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se tu me vuole bene marcello?

I never watch movies more than once really. But La Dolce Vita I must have seen at least four times. And every time, I see something more wonderful in it.

This time, watching it with Dominic, I was mesmerized by Mastroioni’s acting. Such a meltingly human performance.

There is a scene buried in the middle of the 3+ hours where he bumps into his father in a cafe in Rome. His Dad is in from the countryside and is obviously taken with his son’s glittering social life. Marcello takes him to a club and they meet a French dancing girl. Marcello’s father buys them all champagne and clearly is intoxicated both by the girl and the flashbacks to his youth. Drunk they decide to head back to the girl’s house for spaghetti. The father goes in the car with Fanny and Marcello follows after with the others.

However, Marcello takes a long route and when he arrives tells the others to make his excuses to his father. But before he can leave Fanny rushes out distraught. Marcello’s father has taken a turn and she is frantic with worry. Marcello goes to see his father and enters the room alone. His father barely looks at him. Hurries away to catch the early train back to the country and his wife. Marcello urges him to stay but the father has already booked a taxi and leaves.

There are so many magnetic scenes in La Dolce Vita but this one has always stuck in my mind. I’m always moved by father-son reunions in movies – but watching this scene this time round I was aware of the massively subtle complexity of it.

There’s the father’s intoxication with the glittering memories of his youth and his slightly vampiric excitement over Marcello’s friends. There’s Marcello’s fond excitement when his father gets drunk and flirts with Fanny. But most moving and upsetting is that moment – which I’d always missed before – when Marcello is deliberately slow catching up with Fanny and his Father. Implicit in that is the idea that he thinks his dad is going to have sex with Fanny and he wants to give him space.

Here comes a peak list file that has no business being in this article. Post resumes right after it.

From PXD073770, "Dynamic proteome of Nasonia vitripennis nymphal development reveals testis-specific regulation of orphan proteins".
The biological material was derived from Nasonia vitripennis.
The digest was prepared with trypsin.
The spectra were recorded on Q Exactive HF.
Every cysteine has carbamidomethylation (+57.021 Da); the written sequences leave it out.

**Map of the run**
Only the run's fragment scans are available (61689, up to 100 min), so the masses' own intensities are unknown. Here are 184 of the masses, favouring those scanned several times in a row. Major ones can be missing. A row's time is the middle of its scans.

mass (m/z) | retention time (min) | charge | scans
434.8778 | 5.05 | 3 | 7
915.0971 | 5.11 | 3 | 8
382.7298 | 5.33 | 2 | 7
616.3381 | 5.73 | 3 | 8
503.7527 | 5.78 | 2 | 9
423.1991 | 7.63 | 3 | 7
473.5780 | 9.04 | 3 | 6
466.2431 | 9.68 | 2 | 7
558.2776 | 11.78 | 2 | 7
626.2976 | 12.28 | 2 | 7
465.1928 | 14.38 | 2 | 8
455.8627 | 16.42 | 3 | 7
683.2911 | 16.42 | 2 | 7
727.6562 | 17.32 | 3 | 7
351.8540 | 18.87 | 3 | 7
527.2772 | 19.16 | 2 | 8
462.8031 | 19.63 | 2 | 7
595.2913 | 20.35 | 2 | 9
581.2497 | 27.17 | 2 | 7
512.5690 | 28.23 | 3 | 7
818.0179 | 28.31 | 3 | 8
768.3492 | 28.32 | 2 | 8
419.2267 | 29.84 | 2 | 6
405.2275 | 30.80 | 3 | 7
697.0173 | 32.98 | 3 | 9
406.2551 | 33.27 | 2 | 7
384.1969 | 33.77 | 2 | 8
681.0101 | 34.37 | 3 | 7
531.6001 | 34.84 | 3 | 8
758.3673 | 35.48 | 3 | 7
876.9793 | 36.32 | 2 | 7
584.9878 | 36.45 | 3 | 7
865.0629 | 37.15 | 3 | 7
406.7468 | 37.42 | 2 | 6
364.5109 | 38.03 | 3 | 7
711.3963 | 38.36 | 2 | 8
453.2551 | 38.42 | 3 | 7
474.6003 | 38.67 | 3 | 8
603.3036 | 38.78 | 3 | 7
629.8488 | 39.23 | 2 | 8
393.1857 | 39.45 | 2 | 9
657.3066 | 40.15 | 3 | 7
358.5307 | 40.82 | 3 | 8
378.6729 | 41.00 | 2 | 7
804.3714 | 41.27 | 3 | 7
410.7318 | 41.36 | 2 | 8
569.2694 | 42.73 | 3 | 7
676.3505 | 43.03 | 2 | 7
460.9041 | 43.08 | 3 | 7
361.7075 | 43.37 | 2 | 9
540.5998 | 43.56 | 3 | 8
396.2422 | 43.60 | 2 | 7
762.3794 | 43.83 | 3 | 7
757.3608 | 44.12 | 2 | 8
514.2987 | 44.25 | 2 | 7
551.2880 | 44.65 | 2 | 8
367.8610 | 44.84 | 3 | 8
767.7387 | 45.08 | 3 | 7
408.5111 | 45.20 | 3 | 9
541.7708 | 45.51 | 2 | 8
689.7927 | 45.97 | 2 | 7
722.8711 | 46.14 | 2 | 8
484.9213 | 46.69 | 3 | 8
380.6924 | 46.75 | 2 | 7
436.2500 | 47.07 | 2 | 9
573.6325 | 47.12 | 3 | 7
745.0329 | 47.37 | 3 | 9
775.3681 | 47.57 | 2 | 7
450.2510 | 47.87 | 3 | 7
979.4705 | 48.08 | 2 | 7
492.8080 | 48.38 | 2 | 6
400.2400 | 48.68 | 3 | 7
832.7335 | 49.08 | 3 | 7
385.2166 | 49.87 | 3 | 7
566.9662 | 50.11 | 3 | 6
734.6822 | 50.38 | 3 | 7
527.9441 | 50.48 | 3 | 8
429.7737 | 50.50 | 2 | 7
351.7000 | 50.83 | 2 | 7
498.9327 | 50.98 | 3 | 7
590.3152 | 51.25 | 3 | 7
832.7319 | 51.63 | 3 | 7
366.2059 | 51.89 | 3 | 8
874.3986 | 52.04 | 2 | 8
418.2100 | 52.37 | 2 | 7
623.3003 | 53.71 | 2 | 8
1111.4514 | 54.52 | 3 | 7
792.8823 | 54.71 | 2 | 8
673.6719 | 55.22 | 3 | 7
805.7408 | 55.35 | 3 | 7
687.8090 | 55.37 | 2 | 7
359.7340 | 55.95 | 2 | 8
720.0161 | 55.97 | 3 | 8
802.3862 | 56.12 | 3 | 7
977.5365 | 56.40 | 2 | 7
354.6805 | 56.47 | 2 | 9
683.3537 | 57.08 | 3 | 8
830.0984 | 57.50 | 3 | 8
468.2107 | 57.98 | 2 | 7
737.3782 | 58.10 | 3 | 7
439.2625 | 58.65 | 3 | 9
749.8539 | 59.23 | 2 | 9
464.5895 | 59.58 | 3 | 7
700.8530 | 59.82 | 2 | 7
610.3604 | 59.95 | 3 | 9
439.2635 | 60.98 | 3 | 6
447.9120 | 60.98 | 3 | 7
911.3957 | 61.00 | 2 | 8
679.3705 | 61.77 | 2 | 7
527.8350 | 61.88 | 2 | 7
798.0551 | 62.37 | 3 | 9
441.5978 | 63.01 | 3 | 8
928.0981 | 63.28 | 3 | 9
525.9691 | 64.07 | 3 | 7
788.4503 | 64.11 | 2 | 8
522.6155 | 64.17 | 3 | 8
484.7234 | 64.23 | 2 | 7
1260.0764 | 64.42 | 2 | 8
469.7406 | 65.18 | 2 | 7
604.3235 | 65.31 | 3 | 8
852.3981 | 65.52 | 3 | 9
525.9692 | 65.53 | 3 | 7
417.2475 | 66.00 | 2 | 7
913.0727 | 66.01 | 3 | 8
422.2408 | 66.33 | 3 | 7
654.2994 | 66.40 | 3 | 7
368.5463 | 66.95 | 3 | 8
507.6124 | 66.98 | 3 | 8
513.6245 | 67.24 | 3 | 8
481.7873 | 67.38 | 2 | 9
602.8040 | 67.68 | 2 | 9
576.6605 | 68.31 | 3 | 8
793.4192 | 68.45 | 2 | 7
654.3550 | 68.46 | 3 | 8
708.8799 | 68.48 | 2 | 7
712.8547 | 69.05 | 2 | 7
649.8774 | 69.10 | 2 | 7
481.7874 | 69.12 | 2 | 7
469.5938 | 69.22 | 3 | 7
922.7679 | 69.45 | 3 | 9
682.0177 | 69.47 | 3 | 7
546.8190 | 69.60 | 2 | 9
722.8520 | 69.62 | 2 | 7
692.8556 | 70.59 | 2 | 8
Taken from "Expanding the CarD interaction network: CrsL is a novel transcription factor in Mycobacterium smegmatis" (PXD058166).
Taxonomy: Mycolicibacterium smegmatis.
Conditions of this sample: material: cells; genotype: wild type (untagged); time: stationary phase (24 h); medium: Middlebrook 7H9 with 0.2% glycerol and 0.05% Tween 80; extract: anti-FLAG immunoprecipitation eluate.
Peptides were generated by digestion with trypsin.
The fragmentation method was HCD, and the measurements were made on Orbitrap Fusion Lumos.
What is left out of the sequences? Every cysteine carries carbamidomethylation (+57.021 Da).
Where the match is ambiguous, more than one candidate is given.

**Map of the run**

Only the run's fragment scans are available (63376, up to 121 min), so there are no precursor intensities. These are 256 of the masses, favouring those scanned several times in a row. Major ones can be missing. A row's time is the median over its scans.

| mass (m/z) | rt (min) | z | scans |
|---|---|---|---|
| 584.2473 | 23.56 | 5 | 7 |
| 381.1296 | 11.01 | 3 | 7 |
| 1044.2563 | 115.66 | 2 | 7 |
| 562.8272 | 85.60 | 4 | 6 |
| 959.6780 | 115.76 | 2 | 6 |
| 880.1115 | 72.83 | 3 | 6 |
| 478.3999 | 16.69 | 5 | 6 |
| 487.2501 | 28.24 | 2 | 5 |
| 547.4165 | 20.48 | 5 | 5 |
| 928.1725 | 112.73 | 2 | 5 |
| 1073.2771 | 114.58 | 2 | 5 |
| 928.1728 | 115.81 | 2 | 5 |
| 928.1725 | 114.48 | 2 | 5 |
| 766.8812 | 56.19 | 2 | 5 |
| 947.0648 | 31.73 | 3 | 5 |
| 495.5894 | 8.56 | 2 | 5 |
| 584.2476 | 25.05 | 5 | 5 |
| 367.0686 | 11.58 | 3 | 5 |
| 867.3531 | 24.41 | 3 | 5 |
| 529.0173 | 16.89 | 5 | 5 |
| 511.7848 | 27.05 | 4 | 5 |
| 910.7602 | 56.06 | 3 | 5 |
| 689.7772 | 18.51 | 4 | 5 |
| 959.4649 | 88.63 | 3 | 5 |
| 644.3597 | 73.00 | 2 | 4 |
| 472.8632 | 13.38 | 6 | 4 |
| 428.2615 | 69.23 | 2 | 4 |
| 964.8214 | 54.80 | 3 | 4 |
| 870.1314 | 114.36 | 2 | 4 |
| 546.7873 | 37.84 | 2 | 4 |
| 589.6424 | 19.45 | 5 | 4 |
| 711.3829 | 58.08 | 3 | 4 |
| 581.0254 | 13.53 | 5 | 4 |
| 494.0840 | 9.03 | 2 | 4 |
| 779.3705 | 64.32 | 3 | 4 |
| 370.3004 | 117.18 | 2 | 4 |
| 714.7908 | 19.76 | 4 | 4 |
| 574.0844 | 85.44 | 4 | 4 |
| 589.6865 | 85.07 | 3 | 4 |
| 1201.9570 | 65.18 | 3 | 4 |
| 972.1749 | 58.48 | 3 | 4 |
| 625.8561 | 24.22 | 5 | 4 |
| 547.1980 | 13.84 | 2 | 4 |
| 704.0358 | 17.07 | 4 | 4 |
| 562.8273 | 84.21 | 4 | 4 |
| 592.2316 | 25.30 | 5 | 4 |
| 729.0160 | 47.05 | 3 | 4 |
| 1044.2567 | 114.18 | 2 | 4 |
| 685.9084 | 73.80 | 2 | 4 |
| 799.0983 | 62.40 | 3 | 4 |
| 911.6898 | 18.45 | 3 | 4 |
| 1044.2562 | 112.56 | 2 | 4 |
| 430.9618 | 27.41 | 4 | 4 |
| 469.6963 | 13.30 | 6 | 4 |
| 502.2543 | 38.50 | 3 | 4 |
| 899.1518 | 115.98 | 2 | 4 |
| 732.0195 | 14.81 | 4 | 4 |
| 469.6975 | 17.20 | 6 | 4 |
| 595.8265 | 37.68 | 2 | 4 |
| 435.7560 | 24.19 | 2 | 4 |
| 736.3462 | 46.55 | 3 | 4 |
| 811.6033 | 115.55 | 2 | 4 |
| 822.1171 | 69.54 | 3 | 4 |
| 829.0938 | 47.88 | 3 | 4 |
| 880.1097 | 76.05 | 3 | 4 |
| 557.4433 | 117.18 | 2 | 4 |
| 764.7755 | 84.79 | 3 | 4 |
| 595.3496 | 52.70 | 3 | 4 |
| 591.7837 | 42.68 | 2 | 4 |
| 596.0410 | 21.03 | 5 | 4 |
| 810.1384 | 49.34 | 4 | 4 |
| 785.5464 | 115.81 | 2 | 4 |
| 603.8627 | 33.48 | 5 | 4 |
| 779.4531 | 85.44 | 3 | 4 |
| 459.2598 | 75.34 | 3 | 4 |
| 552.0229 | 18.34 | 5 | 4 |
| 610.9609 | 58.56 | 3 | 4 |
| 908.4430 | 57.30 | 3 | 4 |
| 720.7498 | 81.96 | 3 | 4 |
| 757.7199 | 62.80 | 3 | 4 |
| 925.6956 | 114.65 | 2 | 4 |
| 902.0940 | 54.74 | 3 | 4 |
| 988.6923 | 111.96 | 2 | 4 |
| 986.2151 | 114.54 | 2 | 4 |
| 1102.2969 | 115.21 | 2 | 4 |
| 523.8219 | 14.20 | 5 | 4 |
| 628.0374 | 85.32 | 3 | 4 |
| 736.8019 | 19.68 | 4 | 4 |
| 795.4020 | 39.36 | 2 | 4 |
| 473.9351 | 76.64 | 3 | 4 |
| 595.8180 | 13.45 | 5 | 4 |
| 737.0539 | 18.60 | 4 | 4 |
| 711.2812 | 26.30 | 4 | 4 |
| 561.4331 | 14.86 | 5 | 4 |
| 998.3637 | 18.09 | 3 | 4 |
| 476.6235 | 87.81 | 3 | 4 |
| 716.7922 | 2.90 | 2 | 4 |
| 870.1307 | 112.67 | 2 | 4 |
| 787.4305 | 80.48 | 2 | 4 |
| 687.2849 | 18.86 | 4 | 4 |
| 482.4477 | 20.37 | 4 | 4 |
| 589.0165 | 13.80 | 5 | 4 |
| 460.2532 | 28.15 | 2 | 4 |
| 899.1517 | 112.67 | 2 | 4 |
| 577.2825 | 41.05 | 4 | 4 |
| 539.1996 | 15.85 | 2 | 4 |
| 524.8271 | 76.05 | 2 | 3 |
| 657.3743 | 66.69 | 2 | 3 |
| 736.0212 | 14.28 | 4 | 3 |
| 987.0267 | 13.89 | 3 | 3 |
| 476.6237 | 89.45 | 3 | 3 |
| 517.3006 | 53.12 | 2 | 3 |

However, when he enters that room and the father is silent and won’t look at him then the tawdriness of that supposition – that he was effectively being a pimp so his dad could cheat on his mum – becomes awful. Both he and the father are implicated in that half hour that the dad spent alone with the artless Fanny. It casts a shameful shadow over Marcello’s life which extends right to the end in that ugly, violent party by the beach.

Such a brilliant movie. And with the most mysterious, beautiful and uplifting final image…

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